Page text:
Whether during your job search or in the performance management process at work it is likely that you will be asked about your strengths and weaknesses.Over the past 10 years in coaching sessions with clients during their career transition or trying to find their first jobs I know it is much easier for people to talk about the latter.
But in a competitive job market where vacancies are limited if the idea of emphasising your strengths and playing down your weaknesses doesn’t feel right it is important to recognise that those who you are up against might have no such concerns.I understand that it can be difficult to stay focused on the good stuff and I think that those who find it hard to get past the negativity fall into 3 main groups
- Those who say – “I am not really good at anything”
When we explore what this means it is usually around not recognising a skill that seems like second nature as being valuable or worth talking about. For example
- those who can start a conversation with a stranger do not realise that some people would avoid the conversation all together
- someone who uses their listening skills to get to the heart of what is needed does not see the value
- the person who takes responsibility for organising social events for friends can’t see how they could apply those skills at work
- Those who say ” other people are much better than me”
There are two sides to this one. Firstly how do you know that? And secondly even if that is true to what level is an employer looking for that skill. This is often offered up along with something like ” I only got a 2:2 in my degree” or I was never very good at school.
- Those who say “but I can’t do that thing…”
.. without really knowing if it would matter to a potential employer. As an extreme example I can’t ride a horse. I can’t imagine a situation or job where I would need to be able to though.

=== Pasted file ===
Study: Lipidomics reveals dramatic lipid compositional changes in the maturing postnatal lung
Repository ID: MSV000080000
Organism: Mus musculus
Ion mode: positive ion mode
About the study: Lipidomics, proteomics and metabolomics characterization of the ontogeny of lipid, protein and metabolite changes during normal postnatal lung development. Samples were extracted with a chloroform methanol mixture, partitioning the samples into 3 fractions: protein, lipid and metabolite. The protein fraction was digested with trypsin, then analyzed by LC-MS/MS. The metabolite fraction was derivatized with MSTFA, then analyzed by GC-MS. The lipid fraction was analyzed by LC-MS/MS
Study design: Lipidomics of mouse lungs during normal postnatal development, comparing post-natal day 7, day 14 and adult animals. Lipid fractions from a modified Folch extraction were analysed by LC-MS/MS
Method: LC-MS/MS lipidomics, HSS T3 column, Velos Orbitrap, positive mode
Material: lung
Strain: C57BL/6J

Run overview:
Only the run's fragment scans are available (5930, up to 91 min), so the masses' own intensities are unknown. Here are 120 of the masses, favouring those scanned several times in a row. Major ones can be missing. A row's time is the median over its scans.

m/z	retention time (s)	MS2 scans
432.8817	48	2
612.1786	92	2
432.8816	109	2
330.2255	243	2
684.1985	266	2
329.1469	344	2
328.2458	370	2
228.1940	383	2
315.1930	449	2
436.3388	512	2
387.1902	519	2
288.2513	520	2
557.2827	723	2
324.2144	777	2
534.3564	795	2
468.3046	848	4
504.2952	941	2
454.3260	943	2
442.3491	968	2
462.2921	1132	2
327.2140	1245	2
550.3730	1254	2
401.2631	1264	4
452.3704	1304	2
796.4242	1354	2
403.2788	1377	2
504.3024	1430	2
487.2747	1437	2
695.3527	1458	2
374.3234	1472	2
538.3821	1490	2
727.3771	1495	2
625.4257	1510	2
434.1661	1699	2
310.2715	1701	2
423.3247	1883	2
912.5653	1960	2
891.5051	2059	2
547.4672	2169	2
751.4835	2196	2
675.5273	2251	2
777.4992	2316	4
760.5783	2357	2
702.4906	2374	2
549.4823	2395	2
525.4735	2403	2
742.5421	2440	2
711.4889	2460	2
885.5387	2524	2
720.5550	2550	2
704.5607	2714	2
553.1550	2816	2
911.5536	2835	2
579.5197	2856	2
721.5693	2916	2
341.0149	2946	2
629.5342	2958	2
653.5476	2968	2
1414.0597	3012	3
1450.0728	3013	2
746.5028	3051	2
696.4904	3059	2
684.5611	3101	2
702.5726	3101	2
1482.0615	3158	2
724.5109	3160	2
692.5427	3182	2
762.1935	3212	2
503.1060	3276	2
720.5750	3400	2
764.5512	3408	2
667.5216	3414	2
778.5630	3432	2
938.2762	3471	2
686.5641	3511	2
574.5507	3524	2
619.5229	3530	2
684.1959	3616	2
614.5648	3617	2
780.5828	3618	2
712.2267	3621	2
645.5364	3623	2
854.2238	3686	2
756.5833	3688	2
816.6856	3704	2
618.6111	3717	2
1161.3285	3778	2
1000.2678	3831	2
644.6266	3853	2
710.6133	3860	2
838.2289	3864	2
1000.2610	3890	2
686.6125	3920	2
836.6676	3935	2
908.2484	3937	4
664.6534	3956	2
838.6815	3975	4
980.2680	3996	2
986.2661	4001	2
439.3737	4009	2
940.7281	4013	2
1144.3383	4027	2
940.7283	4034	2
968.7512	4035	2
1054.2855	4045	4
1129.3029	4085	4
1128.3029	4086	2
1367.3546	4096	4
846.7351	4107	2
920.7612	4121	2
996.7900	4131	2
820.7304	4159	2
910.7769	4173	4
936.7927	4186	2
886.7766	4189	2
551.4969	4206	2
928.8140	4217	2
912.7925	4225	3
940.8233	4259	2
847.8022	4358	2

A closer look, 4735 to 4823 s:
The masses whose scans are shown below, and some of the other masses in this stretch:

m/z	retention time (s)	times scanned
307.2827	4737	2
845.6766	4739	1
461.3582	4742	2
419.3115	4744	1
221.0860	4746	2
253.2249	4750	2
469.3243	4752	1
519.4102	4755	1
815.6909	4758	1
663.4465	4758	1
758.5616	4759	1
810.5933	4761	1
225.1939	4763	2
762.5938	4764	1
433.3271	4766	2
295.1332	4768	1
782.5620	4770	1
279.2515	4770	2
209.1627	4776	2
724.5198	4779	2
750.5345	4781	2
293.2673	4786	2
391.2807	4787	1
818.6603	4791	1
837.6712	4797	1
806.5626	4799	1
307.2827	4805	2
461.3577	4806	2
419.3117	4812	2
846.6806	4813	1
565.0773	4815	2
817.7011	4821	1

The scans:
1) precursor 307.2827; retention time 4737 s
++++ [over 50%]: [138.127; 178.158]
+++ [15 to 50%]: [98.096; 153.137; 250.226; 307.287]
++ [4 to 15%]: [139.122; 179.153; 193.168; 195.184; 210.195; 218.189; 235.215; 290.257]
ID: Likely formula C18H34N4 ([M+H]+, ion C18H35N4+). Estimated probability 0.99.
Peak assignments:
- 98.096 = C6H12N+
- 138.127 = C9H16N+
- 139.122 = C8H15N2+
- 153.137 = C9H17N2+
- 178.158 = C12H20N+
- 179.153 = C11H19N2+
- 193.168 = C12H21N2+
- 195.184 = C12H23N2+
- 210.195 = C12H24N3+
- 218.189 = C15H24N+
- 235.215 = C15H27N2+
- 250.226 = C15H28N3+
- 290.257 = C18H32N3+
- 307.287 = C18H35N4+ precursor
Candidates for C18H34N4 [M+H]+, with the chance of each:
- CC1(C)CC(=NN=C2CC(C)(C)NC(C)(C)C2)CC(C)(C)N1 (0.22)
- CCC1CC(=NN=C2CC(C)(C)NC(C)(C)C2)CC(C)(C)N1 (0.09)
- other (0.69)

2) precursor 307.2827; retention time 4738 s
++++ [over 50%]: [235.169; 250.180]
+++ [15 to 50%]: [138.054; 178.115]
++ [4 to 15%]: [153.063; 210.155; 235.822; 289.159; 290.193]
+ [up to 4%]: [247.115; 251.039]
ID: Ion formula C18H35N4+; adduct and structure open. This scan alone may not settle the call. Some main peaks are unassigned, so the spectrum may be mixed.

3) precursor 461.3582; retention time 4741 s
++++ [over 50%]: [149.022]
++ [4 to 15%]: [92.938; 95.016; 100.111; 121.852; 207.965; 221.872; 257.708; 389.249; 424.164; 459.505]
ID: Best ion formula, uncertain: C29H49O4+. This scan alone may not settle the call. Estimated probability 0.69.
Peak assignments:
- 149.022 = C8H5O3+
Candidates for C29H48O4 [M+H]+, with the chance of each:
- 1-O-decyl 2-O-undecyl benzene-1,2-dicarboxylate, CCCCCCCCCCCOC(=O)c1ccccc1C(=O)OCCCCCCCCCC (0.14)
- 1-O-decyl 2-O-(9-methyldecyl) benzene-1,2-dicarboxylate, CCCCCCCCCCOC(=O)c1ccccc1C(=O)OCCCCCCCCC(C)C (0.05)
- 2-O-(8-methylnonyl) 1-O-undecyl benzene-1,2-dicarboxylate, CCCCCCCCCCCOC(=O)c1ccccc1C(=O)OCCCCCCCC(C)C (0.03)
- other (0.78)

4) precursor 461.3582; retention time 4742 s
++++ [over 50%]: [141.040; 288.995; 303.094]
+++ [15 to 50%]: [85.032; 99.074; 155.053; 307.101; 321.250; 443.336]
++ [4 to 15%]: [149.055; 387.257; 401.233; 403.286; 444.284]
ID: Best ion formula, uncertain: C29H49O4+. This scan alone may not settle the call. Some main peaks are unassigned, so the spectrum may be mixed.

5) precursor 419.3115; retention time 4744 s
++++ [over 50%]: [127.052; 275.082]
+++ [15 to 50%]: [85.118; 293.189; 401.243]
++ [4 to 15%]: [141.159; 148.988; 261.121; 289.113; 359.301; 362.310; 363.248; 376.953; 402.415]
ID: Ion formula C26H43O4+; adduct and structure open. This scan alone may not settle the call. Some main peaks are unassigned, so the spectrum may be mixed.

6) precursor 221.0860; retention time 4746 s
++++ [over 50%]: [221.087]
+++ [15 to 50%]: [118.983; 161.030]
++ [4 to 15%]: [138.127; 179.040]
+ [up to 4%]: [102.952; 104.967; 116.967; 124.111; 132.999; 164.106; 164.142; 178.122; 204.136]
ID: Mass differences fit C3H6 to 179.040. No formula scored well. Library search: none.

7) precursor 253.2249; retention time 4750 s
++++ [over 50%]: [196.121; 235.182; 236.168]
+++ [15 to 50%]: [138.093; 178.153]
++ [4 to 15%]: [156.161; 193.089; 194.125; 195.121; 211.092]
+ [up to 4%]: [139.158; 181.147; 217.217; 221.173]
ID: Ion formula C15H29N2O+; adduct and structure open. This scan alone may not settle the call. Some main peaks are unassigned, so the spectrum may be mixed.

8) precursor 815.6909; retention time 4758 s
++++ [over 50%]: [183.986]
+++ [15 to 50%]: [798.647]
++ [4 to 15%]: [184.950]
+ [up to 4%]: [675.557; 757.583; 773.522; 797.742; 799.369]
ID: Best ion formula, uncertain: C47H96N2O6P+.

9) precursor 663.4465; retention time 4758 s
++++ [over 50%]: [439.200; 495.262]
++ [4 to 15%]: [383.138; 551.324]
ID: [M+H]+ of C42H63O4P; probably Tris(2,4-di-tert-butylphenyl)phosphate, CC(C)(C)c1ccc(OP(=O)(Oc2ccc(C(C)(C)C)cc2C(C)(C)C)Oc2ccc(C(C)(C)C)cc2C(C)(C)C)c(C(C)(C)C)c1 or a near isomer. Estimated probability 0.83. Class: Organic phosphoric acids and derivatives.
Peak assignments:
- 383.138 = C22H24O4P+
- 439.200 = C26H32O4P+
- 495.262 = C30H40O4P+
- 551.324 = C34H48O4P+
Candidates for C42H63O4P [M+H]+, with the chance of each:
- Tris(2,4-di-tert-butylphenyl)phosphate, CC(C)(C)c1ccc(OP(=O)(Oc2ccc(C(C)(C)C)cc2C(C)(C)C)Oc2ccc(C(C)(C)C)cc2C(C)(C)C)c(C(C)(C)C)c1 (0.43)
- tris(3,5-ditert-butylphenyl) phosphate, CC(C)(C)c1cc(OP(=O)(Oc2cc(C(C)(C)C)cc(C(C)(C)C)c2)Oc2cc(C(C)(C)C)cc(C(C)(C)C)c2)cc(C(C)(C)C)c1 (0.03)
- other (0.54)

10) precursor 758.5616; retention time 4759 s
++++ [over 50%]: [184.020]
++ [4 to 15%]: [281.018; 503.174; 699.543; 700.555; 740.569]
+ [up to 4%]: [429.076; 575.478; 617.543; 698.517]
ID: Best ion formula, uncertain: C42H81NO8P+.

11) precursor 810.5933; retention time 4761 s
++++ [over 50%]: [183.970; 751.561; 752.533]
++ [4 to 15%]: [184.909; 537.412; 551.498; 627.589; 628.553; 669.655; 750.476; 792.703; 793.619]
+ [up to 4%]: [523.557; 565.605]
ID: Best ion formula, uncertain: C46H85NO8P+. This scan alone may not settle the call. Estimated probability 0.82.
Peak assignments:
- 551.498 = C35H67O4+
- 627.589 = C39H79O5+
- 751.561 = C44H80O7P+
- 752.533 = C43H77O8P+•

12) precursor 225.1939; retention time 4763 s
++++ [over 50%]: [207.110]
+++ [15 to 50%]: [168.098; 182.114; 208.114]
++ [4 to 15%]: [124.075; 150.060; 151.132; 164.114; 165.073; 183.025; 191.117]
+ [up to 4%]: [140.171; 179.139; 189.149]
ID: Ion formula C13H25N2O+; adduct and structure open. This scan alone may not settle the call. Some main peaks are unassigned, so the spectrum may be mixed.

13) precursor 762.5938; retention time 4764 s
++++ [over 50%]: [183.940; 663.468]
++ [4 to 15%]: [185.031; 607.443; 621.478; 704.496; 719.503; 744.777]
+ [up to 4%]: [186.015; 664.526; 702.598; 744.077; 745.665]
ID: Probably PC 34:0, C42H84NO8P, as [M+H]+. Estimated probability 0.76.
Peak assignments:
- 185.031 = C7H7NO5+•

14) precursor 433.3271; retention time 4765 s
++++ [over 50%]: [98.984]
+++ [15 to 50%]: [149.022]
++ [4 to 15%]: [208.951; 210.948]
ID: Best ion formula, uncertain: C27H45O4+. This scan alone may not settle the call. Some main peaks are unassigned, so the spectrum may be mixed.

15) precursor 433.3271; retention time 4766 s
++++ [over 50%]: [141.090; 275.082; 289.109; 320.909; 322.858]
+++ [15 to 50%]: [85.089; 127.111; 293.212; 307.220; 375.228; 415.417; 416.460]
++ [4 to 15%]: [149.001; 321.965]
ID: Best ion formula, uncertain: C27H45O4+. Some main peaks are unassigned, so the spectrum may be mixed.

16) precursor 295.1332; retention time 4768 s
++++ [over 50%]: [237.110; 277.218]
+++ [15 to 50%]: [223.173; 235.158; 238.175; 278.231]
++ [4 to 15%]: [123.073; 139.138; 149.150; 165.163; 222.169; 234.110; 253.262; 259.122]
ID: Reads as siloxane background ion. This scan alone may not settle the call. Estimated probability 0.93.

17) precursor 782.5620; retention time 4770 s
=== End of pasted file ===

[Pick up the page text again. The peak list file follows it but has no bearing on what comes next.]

Of course much of this is linked to levels of confidence. Talking positively and persuasively about skills and talents will come far more easily to someone who truly believes it but in an interview you need to be able to persuade a potential employer that you are the “one”. So here are some of suggestions about how to get to that stage
- Make a list of your strengths and weaknesses – call them positives and negatives if that helps
- Spend some time expanding on the elements of those positives eg if you work well in a team what is it that you bring? What kind of feedback have you had to confirm that? What stories could you tell about a successful team you have worked in? Make sure you add any newly uncovered positives to your list. When you have exhausted that –
- – take a look at your weaknesses. Firstly check that you have not contradicted yourself in your “strengths” list? Then rank them in order of what you think you will really need to work on to be able to do the types of jobs you are looking at and work out how you will do that.
- What you have now is a good starting point for your development plan. Take a bit of time to think about your priorities for what to do first. How successful that will be will depend somewhat on your motivation though so the key to that success will lie in how honest you are with yourself about how committed you are to an outcome.
This exercise should help you see what you have to offer and decide what you are doing about filling the gaps. Now you need to practice talking about it – to friends, family members, trusted colleagues, a mentor – so that when you do get the chance to tell a potential employer you sound confident and clear.
If that all sounds too difficult why not book a coaching session with me to help get you started. A 2 hour phone/skype/facetime session costs only £180. Simply email me on email@example.com to find out more .